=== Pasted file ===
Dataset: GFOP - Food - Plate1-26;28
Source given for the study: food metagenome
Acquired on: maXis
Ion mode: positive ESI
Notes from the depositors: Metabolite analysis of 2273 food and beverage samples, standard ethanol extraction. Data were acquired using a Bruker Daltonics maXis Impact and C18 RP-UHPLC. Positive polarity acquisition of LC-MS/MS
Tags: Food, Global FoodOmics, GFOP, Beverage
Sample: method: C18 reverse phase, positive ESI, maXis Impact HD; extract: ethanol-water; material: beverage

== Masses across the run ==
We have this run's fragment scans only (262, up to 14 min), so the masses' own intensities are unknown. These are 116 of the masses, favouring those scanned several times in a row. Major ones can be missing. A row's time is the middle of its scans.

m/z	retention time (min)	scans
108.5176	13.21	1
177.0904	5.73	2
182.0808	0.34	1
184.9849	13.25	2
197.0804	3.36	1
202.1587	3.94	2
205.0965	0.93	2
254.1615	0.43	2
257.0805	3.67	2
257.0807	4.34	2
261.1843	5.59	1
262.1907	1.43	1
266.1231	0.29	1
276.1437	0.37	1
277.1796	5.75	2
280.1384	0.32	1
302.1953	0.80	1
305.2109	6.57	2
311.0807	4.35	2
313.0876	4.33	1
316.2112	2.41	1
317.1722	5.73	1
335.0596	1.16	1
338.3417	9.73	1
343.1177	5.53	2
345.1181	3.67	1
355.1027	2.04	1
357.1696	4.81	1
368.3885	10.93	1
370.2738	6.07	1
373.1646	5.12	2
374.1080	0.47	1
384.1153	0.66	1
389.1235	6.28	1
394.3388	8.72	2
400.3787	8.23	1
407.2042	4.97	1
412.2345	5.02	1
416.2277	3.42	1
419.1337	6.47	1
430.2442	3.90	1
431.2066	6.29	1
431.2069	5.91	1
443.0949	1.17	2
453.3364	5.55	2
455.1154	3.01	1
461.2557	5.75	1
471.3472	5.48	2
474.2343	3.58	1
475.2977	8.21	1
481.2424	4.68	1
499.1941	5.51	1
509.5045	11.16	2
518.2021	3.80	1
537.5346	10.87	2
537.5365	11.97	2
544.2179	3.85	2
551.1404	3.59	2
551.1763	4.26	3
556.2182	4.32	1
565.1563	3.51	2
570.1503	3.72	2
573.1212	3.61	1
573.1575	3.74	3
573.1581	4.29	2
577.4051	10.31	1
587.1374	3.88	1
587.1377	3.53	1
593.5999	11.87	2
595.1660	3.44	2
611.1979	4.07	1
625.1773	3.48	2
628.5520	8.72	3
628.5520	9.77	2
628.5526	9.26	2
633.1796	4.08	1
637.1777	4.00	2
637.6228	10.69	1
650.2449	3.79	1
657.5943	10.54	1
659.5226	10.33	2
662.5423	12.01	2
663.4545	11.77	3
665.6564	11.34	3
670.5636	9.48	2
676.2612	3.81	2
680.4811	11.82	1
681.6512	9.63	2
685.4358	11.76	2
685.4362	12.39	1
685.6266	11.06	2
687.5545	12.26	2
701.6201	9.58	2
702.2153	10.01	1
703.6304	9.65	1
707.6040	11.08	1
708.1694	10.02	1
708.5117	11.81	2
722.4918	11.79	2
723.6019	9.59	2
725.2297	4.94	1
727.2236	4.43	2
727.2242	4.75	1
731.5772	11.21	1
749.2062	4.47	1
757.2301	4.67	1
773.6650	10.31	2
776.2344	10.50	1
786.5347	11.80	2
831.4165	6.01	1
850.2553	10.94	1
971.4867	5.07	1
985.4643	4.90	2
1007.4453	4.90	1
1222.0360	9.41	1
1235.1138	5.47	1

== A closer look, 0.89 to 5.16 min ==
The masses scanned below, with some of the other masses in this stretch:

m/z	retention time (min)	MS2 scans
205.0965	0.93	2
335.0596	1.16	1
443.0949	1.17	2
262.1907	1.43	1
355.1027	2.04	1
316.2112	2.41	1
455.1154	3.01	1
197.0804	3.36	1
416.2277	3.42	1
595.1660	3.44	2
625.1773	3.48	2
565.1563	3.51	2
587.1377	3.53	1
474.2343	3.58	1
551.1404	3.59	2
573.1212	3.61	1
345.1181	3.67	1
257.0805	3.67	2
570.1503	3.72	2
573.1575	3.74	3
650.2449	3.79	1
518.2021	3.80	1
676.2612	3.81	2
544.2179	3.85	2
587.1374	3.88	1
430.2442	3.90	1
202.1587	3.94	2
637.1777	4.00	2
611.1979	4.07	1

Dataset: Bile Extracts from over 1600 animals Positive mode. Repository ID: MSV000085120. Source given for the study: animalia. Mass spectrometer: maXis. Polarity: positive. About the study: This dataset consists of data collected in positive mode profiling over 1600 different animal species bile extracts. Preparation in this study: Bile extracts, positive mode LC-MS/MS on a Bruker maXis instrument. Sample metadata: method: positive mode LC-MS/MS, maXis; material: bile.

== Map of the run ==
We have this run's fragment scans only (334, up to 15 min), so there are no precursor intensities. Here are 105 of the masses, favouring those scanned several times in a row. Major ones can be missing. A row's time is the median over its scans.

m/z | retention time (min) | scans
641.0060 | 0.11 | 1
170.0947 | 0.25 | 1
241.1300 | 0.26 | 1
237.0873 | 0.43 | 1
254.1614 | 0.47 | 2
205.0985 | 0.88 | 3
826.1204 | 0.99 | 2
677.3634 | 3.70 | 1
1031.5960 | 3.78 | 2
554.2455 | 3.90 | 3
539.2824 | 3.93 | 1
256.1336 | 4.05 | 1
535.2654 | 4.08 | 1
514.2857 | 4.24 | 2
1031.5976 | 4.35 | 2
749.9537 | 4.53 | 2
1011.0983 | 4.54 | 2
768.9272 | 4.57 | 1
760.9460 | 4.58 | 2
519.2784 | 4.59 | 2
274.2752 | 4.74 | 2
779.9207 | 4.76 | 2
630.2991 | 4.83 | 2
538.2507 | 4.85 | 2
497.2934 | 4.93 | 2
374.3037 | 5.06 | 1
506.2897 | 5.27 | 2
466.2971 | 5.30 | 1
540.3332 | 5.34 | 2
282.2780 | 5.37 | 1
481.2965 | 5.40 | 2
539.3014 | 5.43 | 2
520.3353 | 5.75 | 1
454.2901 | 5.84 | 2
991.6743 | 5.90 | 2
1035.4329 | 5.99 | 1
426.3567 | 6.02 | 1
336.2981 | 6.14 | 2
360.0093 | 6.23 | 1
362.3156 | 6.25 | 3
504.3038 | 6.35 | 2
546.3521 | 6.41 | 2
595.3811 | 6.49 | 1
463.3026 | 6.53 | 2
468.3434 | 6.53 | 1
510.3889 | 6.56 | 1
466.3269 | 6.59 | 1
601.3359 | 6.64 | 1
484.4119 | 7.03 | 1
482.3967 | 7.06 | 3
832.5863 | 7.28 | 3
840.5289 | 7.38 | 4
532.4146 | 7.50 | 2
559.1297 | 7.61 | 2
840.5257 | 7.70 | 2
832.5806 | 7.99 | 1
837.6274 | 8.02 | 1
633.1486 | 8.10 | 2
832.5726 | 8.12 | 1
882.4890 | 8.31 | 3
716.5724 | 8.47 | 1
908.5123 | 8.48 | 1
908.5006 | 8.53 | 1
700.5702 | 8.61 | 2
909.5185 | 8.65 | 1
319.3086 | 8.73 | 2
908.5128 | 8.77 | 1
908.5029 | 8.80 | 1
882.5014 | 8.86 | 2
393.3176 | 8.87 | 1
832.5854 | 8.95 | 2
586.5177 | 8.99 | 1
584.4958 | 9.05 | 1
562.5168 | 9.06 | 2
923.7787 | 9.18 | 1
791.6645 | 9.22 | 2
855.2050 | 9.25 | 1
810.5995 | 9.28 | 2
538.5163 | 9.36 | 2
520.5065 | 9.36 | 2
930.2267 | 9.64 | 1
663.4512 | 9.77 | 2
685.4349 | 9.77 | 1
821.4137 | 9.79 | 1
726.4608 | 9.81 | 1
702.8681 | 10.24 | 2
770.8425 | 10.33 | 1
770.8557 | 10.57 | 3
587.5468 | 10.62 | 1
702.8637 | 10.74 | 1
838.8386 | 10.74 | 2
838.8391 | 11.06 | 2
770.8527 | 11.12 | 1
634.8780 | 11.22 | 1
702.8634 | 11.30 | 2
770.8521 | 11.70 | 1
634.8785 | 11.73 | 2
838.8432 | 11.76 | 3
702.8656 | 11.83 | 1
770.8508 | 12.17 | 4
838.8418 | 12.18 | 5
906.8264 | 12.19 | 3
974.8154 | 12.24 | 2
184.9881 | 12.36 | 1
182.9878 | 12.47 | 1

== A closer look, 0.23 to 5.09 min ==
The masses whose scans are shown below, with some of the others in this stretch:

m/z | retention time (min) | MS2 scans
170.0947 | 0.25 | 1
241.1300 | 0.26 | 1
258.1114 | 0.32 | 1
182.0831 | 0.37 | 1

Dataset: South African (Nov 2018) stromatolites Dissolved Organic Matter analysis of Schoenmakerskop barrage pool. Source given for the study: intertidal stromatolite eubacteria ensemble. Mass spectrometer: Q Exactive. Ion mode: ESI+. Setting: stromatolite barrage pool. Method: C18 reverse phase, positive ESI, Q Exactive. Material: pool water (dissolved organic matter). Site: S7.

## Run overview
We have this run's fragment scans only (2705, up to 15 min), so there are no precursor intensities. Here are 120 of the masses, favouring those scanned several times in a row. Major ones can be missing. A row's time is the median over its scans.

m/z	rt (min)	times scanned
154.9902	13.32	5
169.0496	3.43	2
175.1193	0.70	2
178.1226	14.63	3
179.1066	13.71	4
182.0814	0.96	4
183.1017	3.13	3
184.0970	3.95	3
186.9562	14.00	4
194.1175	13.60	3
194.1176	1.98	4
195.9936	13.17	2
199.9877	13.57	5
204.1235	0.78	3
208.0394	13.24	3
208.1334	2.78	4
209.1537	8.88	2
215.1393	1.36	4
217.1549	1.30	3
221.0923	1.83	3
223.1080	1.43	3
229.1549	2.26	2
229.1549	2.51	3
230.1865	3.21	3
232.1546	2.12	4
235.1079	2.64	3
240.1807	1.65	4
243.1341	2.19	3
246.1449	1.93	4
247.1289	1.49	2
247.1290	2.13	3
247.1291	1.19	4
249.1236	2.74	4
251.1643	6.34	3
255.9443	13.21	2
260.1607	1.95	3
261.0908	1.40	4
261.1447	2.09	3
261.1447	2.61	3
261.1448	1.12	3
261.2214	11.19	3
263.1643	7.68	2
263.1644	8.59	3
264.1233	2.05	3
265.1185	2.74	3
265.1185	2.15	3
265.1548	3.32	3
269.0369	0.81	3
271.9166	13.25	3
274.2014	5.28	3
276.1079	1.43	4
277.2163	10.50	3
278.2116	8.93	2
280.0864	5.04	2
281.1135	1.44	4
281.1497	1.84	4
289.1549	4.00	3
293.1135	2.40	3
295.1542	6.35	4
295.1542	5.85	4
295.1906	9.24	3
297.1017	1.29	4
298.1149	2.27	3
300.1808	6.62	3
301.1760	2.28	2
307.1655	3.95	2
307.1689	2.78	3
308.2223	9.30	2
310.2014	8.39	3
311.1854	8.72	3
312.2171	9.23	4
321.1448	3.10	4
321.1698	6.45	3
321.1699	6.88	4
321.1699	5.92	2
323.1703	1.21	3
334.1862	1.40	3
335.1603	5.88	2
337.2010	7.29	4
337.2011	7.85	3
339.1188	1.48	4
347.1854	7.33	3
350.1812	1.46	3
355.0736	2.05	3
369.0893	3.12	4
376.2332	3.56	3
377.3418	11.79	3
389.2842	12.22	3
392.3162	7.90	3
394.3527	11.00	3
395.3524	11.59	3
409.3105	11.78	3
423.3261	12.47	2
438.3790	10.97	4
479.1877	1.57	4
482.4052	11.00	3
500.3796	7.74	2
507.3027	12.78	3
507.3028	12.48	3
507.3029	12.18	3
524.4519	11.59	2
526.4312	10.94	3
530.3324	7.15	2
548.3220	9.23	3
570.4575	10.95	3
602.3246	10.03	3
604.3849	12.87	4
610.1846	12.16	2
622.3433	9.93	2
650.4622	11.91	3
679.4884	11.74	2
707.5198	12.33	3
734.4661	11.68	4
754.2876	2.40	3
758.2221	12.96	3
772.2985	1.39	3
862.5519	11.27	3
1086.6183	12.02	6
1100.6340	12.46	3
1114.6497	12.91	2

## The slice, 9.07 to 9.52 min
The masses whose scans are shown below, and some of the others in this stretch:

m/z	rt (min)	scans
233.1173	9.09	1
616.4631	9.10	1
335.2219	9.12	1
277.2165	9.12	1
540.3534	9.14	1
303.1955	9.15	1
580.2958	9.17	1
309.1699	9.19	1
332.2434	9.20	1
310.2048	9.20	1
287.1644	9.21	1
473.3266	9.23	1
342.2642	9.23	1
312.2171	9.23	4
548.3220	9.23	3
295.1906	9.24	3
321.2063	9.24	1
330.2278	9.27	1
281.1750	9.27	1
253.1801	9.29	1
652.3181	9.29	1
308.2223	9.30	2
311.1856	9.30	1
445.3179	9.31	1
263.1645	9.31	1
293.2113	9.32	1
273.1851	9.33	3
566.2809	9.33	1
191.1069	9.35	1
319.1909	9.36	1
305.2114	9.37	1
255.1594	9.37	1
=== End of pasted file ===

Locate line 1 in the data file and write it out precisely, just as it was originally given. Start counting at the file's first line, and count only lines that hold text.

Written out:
Dataset: GFOP - Food - Plate1-26;28